LAUDERHILL, Fla. – When it comes to supporting the Black Lives Matter movement, a conflict brewed during the city of Lauderhill’s commission meeting. While the rest of the city commission was ready to vote for a resolution supporting protesters who are demanding change, the city’s vice mayor did not agree and would not cast a “yes” vote.
The city commission meeting was a window into a conversation happening in communities across South Florida.
The discussion was requested regarding the Black Lives Matter movement from Lauderhill Commissioner Richard Campbell.
“When I see the extent of how diverse the support is, is it makes me have hope,” Campbell said.
During the discussion, Vice Mayor Howard Berger, a Caucasian commissioner in a city where the majority of residents are black, first tried to amend the resolution’s language before eventually casting a lone vote of "no."
[RELATED: Watch Commission Meeting In Its Entirety]
“There are a lot of reports that say it is the behavior of the victim and circumstance that dictate the actions of police, not race,” Berger said during the virtual meeting.
"Some of his remarks were extremely painful," Campbell said.
Listening in to the meeting was State Representative Shevrin Jones (D-District 101).
"Representatives that represent our communities of color, we have to make sure we are standing up for what is in this resolution."
In a telephone call with Local 10, Berger referenced the Black Lives Matter organization.
"I believe in social justice. I am opposed to bigotry and I am opposed to police brutality, but the resolution embraced a group that has a political agenda," Berger said.
"I don't support defunding police, I don't support abolishing prisons," he said.
But those items were not referenced in the resolution.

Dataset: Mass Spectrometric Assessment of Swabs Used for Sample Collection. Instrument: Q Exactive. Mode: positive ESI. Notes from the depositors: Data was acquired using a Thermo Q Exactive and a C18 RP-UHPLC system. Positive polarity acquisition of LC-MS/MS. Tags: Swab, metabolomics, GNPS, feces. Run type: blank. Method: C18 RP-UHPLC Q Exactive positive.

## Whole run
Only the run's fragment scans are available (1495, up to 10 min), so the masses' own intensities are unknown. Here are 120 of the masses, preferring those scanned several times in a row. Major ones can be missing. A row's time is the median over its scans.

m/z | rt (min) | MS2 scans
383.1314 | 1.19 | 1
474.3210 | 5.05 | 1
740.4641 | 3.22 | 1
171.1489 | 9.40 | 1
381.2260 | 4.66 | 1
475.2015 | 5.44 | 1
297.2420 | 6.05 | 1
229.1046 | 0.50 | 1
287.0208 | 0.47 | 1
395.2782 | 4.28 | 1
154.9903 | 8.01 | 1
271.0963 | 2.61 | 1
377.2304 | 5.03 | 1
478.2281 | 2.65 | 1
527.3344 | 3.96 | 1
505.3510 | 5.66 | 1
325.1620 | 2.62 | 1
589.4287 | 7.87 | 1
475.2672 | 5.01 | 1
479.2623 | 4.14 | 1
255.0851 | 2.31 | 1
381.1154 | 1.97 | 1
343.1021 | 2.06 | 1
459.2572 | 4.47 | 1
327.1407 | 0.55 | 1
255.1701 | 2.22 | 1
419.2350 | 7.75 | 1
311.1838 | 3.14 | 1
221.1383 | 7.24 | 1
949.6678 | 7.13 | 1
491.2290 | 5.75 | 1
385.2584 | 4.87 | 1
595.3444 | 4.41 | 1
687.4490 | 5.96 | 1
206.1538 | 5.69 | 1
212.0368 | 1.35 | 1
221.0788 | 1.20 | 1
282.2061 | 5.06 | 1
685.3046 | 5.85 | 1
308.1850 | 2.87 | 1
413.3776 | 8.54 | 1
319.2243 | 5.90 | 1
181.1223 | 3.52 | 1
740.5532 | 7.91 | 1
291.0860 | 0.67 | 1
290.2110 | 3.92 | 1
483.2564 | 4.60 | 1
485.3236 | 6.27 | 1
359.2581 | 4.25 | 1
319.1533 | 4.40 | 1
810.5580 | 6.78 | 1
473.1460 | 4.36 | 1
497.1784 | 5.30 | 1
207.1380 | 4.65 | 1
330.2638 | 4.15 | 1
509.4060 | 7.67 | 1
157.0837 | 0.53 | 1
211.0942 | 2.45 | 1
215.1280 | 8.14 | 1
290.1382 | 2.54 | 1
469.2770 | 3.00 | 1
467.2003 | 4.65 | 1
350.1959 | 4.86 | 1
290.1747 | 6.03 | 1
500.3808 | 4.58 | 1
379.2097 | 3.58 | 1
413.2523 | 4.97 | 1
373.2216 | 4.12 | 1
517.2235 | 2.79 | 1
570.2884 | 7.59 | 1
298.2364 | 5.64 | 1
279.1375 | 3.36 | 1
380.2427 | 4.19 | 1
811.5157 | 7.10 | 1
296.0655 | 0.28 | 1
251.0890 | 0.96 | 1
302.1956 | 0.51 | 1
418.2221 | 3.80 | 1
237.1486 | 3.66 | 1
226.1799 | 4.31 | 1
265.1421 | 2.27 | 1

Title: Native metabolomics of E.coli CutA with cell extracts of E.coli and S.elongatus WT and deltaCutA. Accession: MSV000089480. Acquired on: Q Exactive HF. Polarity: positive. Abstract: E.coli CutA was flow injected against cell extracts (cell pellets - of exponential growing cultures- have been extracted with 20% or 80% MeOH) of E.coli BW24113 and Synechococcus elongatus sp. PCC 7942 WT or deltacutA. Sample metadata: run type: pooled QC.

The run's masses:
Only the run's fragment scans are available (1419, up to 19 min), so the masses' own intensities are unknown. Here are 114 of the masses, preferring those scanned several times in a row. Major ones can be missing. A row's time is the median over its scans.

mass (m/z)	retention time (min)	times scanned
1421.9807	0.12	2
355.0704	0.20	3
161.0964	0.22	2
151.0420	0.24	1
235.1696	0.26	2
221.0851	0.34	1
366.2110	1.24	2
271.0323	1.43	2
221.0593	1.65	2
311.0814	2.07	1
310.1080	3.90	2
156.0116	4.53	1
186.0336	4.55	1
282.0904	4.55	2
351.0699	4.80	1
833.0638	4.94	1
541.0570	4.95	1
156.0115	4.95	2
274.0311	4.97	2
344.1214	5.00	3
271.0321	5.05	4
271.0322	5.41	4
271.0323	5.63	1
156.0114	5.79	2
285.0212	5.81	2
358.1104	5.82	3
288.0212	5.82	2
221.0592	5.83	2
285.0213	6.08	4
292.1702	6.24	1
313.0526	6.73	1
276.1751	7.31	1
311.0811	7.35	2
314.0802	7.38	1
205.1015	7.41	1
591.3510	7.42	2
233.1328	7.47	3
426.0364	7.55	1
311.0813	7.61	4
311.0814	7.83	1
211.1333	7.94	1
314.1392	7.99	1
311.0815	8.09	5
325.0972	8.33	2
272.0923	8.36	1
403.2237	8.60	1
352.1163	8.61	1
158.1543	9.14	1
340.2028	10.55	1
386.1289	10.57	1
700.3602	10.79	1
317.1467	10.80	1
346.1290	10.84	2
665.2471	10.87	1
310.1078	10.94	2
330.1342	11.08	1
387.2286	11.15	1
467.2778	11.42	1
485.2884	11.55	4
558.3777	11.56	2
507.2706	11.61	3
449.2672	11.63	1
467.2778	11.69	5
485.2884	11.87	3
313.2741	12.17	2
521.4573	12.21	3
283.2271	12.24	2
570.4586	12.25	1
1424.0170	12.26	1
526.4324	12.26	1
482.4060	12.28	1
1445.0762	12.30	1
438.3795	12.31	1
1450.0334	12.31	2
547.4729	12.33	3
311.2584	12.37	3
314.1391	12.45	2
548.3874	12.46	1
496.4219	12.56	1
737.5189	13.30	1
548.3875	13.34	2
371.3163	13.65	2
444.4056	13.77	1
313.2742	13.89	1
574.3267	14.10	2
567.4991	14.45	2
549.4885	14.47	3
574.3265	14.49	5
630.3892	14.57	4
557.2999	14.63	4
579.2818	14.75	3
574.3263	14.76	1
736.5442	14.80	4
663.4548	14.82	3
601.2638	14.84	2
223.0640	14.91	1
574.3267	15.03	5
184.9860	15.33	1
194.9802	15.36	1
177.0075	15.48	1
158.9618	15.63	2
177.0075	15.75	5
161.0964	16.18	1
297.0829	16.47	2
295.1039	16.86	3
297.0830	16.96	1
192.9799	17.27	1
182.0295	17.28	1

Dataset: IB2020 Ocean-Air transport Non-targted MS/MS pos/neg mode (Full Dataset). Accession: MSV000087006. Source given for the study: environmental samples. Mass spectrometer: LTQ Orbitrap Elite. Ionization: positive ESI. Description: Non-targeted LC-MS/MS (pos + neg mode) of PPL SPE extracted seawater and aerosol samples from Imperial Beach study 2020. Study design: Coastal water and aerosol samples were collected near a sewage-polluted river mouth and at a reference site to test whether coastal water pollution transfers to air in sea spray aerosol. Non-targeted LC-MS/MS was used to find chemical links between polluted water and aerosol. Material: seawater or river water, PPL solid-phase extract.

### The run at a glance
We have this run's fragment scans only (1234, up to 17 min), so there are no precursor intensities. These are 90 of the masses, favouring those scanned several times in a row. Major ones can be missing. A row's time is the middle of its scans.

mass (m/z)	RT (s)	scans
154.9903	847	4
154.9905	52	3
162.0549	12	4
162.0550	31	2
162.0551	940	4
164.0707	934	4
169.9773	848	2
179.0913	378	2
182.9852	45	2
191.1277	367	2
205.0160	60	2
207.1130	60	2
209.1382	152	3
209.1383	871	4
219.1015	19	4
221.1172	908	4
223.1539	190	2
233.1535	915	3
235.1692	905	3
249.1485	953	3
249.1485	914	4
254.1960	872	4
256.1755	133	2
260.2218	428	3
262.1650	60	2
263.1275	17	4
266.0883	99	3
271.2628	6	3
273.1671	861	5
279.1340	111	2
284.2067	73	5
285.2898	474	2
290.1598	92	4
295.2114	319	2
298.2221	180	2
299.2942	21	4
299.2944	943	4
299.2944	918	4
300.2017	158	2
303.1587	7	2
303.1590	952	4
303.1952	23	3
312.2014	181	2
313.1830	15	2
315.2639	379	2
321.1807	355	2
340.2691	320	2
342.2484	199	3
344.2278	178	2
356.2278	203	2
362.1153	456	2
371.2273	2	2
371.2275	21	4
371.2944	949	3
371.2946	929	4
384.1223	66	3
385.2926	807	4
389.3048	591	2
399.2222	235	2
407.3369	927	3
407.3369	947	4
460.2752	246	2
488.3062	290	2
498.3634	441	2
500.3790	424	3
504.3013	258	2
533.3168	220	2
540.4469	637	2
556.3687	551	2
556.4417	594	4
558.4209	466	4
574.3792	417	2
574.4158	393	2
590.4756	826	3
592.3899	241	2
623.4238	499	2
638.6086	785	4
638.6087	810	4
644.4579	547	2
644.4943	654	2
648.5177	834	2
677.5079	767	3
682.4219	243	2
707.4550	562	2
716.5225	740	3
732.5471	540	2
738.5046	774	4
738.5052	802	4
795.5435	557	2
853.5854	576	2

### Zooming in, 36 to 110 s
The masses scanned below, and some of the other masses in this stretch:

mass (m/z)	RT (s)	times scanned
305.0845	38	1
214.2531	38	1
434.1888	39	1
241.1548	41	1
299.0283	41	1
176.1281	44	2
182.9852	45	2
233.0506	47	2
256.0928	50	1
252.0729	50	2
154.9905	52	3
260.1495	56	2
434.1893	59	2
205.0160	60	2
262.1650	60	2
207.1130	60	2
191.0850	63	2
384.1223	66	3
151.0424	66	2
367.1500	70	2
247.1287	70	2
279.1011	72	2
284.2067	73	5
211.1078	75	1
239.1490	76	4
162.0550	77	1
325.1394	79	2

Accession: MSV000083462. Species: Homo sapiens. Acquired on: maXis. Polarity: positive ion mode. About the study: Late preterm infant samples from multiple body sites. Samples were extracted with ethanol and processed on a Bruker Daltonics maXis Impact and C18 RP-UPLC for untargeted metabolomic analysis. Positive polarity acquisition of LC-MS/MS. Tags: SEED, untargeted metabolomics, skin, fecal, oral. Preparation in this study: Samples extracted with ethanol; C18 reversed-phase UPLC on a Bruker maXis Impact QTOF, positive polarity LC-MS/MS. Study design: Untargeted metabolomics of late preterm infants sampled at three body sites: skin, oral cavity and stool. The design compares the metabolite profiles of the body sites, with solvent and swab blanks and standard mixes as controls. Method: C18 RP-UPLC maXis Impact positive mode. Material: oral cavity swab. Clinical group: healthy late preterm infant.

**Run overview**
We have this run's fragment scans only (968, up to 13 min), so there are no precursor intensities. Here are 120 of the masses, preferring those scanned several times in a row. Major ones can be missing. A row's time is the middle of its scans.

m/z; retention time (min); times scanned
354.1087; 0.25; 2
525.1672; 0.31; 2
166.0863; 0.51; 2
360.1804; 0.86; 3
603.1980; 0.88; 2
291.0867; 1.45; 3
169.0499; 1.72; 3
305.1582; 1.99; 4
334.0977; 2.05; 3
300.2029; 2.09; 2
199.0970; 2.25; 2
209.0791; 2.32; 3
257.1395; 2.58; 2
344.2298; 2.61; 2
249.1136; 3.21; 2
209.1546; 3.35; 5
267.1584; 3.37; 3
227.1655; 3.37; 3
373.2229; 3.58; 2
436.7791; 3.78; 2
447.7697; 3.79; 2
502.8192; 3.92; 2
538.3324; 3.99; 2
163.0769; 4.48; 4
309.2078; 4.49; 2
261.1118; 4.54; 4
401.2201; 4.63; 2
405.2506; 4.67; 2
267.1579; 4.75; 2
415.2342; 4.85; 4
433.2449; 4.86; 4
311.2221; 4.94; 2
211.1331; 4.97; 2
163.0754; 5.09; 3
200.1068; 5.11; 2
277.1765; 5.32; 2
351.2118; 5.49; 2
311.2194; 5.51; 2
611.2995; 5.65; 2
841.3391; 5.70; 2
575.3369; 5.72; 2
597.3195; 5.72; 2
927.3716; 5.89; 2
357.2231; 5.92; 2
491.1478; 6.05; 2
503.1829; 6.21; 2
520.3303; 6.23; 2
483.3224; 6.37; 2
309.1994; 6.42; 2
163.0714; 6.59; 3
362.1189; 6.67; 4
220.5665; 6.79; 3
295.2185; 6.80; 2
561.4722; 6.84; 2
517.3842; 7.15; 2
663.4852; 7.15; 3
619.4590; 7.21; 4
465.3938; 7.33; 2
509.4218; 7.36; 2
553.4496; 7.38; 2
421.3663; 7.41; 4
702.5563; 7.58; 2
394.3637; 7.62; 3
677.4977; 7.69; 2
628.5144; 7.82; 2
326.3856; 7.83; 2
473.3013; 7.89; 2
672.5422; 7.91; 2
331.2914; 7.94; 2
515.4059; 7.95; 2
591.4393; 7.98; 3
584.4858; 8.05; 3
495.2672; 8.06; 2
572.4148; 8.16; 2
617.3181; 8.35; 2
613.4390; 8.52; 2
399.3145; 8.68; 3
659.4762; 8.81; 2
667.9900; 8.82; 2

Jones pointed out that “no one has asked him to join the organization.” Campbell said: “It is clear that he is on the wrong side of history.”
The friction at this meeting was happening as the nation continues to grapple with putting into practice America’s promise of equality.
Last night while joining a virtual mtg for a Broward City to speak on a resolution acknowledging that #BLM & to speak against police brutality, I was baffled by the comments of their Vice Mayor & him condemning the movement. I hung up in anger and realized “THIS is why we march.”— Shevrin Jones (@ShevrinJones) June 9, 2020
"Everyone needs to be comfortable with having the uncomfortable conversation," Jones said.
Campbell said: “I understand many white folks are a bit hesitant and some way in denial. However our leaders should take a different stand.” Campbell believes the time is right for change now: “Many of these things we could not do in the 1960s. The timing is right.”
Berger told Local 10: “I don’t think this has to do with black or white. I think that supporting social justice and opposing police brutality transcends racial lines, so I don’t think it has anything to do with black and white. If I was black and I felt the way I did, I would still vote the way I did. We need to encourage peaceful protest. Let’s come together and seek solutions and not so be so angry that you refuse to do that.”
In a statement, Lauderhill Commissioner Denise D. Grant said: “As a Commissioner of a diverse community, which includes 78% minorities, I believe supporting Resolution #20R-06-99, allows us to stand against police brutality and racial disparity.”
On Thursday, June 25 at 6 p.m., Grant invited anyone interested to join the “Heal Our Nation Prayer Vigil" on the city’s Facebook page.